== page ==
Graphic by Fallon Goldberg
“Language alone protects us from the scariness of things with no names. Language alone is meditation.” – Toni Morrison, from her 1993 Nobel Peace Prize Lecture
On Feb. 18, the University celebrated what would have been Toni Morrison’s 89th birthday in its continuation of the Morrison Meditation series, which celebrates Morrison’s life and literature. In “The Muse and Morrison” event, admirers of the acclaimed novelist read aloud their favorite passages from her works.
As Black History Month comes to a close, the celebrations of Morrison serve as a reminder of the author’s contributions to the literary and African American communities that will forever be remembered.
Who was Toni Morrison?
Morrison can be described as a “beloved” figure in the literary world for her unmatched use of language and prose — an apt word, considering her Pulitzer Prize-winning novel of the same name.
Speaking to her creative success, Morrison’s achievements are unmatched, to say the least. Morrison penned 11 novels, along with numerous children’s books and essays. Prior to winning the Pulitzer Prize for “Beloved,” Morrison received the National Book Critics Circle Award in 1977 for her novel “Songs of Solomon.” In 1993, Morrison became the first African American woman to receive the Nobel Peace Prize in Literature. In 2012, President Barack Obama honored Morrison with the Presidential Medal of Freedom.
Morrison’s Connections to the University
While Morrison is known throughout the world for her literary achievements, she also has a special connection to the University due to her 2002 visit to campus, during which she was named the University’s first Janet Weis Fellow in Contemporary Letters. According to the University’s website, “The Janet Weis Fellow in Contemporary Letters honors and recognizes individuals who represent the highest level of achievement in the craft of writing within the realms of fiction, non-fiction or biography.”
In 2008, the Toni Morrison Society, dedicated to studying the life and work of the novelist, partnered with the University for two years as part of its study of Lewisburg, Pa. According to the Society’s website, “Lewisburg, Pennsylvania is located not far from the fictional Lincoln’s Heaven in Morrison’s novel ‘Song of Solomon.’”
Morrison’s connection to Lewisburg and the University was further developed at the time through the late professor Carmen Gillespie’s extensive writings about Morrison. In addition to publishing her own fiction and poetry works – including “The Blue Black Wet of Wood and Jonestown: A Vexation,” among others – Gillespie authored several scholarly works relating to Toni Morrison, including “A Critical Companion to Toni Morrison” and “Toni Morrison: Forty Years in the Clearing.”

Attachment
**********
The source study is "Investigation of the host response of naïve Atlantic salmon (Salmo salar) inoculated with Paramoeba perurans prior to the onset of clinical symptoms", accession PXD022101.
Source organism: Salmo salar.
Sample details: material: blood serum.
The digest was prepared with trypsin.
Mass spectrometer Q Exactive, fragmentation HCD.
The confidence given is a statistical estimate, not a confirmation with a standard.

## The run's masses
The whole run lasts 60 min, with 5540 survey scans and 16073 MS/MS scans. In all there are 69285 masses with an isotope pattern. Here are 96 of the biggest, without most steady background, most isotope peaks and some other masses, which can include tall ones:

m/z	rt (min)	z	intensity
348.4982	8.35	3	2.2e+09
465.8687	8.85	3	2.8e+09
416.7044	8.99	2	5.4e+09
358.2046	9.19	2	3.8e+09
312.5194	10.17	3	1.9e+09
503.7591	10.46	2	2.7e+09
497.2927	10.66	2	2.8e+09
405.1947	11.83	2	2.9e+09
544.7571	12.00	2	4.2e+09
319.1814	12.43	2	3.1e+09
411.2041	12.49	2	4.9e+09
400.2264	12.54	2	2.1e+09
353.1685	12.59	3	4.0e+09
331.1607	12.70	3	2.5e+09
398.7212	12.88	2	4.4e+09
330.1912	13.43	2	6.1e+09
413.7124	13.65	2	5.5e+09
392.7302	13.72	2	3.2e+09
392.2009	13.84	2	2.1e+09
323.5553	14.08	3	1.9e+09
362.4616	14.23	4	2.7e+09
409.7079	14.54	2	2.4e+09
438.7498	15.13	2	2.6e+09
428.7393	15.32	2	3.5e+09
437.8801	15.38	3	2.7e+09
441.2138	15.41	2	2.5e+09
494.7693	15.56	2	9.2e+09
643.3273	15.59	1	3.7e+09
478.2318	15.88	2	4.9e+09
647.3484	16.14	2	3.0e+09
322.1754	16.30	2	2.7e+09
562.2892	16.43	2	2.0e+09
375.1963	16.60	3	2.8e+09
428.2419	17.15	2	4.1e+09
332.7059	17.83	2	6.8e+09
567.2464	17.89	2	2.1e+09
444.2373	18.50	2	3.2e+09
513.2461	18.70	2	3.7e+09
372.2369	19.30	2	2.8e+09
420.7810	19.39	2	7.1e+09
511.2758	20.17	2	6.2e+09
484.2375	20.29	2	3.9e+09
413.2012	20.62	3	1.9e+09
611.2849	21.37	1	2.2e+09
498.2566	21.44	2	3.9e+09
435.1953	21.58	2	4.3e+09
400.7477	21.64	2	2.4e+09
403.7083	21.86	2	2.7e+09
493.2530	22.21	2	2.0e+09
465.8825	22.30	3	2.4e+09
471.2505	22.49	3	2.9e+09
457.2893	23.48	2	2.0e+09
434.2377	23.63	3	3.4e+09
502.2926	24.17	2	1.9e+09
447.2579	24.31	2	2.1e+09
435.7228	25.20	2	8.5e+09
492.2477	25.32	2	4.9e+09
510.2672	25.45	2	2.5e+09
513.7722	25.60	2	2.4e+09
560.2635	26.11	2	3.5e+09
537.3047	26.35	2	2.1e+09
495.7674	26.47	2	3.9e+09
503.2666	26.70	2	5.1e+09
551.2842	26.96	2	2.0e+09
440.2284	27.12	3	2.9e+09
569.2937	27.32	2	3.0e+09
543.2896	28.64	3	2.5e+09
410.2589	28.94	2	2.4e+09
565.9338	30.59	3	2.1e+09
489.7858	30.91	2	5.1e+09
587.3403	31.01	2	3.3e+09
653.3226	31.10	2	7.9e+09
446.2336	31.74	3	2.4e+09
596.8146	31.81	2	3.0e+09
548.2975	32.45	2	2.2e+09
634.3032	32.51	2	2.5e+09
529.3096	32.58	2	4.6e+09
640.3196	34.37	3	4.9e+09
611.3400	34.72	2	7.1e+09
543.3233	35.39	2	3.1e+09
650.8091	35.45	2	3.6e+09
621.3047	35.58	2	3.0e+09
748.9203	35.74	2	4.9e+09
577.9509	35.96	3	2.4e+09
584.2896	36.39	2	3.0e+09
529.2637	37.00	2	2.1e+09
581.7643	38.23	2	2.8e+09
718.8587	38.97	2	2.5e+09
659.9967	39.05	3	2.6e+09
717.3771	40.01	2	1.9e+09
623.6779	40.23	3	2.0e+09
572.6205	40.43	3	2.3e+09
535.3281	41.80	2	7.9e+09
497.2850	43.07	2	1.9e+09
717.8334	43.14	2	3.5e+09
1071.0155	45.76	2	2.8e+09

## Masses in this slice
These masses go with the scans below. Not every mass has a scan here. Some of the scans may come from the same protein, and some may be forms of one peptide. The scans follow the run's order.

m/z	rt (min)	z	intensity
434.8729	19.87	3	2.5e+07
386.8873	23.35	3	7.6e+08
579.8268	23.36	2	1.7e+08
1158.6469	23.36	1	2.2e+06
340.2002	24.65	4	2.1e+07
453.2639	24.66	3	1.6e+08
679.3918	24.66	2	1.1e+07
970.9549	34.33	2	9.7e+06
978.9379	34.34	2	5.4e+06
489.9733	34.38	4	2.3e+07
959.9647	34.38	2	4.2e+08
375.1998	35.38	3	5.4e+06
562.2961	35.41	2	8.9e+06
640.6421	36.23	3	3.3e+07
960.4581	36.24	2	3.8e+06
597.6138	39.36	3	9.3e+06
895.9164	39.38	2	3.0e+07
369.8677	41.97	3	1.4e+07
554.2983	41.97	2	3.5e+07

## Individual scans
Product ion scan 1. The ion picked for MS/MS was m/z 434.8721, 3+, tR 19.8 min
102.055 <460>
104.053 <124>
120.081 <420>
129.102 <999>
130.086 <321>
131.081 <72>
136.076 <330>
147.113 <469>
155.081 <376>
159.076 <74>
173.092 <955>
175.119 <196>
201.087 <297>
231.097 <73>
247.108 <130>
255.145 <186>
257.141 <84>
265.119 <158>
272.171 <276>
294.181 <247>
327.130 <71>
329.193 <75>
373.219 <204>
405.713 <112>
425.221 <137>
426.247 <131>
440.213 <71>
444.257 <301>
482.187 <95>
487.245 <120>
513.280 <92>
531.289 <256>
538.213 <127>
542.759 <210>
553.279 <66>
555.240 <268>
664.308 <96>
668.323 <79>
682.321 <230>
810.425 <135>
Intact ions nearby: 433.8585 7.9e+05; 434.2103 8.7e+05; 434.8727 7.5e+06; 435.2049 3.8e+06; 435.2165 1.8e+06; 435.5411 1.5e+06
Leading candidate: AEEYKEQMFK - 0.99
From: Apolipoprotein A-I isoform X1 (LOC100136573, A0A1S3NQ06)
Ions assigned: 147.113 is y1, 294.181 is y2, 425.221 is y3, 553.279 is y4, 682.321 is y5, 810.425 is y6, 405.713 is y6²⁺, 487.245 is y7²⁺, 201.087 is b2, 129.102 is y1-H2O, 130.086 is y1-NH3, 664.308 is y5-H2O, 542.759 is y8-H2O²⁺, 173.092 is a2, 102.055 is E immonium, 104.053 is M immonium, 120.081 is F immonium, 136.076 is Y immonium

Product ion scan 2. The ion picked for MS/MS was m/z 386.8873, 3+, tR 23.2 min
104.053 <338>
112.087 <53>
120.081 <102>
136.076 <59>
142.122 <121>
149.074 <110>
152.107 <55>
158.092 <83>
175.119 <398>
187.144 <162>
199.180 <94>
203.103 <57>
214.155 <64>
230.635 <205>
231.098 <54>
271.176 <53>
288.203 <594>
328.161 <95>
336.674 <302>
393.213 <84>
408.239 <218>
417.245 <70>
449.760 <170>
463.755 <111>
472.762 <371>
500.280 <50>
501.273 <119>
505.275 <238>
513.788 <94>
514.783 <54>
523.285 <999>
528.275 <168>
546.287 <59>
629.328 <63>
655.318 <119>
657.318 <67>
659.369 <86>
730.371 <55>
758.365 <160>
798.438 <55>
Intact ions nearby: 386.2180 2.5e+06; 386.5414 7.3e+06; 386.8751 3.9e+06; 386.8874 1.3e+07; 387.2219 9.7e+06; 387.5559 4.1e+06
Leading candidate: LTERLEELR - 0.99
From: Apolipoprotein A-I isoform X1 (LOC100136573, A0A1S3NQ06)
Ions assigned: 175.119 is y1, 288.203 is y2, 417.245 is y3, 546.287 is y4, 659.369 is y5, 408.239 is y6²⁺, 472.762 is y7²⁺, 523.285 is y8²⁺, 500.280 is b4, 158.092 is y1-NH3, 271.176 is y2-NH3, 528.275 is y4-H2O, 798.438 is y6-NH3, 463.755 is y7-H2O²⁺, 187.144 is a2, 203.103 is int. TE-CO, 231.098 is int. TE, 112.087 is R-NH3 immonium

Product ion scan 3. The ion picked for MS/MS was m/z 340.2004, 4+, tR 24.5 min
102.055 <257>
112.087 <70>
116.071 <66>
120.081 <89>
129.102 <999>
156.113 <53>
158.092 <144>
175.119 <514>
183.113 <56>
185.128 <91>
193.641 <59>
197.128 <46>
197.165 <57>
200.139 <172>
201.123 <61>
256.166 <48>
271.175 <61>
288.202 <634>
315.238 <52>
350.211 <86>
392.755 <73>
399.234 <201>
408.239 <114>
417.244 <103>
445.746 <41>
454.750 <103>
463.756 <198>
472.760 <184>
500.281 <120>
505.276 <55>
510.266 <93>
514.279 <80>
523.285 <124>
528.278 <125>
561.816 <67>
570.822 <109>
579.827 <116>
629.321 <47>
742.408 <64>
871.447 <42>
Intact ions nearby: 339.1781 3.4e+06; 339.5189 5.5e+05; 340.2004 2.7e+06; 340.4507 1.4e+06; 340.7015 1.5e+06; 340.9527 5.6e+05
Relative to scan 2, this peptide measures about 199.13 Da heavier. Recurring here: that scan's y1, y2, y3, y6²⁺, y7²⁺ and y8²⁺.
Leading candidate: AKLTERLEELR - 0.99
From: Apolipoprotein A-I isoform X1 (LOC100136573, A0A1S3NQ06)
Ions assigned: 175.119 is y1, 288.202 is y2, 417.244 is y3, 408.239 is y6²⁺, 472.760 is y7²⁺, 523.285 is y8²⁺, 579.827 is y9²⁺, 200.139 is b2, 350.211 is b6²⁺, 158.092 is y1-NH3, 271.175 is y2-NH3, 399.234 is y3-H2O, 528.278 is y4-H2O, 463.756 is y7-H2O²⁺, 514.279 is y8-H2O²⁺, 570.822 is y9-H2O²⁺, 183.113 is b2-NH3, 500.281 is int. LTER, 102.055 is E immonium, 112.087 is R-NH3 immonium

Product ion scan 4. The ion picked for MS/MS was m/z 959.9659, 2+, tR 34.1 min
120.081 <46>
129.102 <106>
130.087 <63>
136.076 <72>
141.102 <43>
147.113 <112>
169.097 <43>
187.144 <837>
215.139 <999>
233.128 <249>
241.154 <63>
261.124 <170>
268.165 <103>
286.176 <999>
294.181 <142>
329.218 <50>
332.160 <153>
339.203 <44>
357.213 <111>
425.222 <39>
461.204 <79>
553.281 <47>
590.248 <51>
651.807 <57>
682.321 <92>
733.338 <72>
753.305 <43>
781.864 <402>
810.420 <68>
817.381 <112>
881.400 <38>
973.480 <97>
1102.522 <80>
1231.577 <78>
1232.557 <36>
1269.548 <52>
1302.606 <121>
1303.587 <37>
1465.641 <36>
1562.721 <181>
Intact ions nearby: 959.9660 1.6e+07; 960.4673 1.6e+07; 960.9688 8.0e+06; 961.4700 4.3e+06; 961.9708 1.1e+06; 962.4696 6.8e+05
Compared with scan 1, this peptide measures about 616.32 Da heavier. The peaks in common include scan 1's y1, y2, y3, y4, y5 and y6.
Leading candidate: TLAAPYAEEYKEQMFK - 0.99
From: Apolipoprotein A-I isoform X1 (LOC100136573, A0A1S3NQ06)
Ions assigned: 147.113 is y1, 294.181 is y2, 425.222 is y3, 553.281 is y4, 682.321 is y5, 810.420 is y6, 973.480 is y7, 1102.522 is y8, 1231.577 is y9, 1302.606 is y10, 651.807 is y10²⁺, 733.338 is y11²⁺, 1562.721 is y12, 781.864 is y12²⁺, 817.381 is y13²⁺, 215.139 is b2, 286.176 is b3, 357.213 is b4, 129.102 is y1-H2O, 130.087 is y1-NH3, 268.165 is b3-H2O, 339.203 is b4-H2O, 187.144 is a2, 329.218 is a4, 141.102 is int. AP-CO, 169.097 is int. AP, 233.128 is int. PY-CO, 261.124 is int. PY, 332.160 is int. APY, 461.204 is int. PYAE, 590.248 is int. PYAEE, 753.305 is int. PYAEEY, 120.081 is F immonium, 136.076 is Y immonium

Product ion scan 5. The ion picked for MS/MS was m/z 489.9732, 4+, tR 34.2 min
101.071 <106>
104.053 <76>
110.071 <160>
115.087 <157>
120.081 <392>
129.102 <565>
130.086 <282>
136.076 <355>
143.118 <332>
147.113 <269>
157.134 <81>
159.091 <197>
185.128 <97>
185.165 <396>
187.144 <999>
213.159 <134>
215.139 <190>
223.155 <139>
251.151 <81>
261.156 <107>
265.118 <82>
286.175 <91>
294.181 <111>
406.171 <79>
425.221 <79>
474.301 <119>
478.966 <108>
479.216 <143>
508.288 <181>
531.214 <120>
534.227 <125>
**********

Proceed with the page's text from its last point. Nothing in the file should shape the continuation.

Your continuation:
The Novelist’s Legacy
As her birthday was Feb. 18, the University is encouraged to remember the renowned author, her work and her visit to campus.
Professor of English Robert Rosenberg reflected on Morrison’s legacy as a writer. “Like the greatest giants of literature, Morrison feels inimitable,” Rosenberg said. “Her writing doesn’t break down into simplistic craft lessons we might admire in a fiction workshop. It’s too bold, too deep, too beautifully lyrical and prophetic. Like many writers, I admire her masterpiece ‘Beloved’ above all of her books. But I remember best of all my shock and delight reading the famous opening section of ‘The Bluest Eye:’ the playful jazzy repetitions of the Dick and Jane story, which get distorted and crammed together.”
“It demolished so much about the American Dream and called into question my own middle-class American upbringing and the perspectives of the books I’d been taught since I was a child,” Rosenberg said. “Seeing a writer play with language and ideas to such devastating effect was one of those formative moments that made me want to be a writer myself.”
Silja Hilton ’21 is one of the many students who admire Morrison’s work. “Toni Morrison made a huge impact on my life when I first read her Nobel Peace Prize Lecture a few years ago. When the old, blind, wise woman asks, ‘Is the bird I am holding living or dead?’ I felt an immediate responsibility for the language that I create, read and speak as an English – Literary studies major.”
Of the influence Morrison’s work had on her, Hilton said, “She taught me the power of words and that they make an everlasting impact. As a student and a woman advocating for social justice, language plays a crucial part, and I owe it to Toni Morrison for teaching me that. It is my responsibility to keep it (language, justice, equality, etc.) alive as a writer and, hopefully, one day, as an English professor. When it dies, I am held responsible. Linguistic terrorism is an act of violence, and as such, I strive to be its antonym in all I do and am. It isn’t always perfect, but Toni Morrison’s speech inspires me every day to keep language real, honest, and just to the best of my ability.”
Although the well-known author passed away in August of last year, everyone should recognize the legacy she developed through her writing and should continue reading her works, which teach us how to be more truthful, sympathetic and understanding individuals.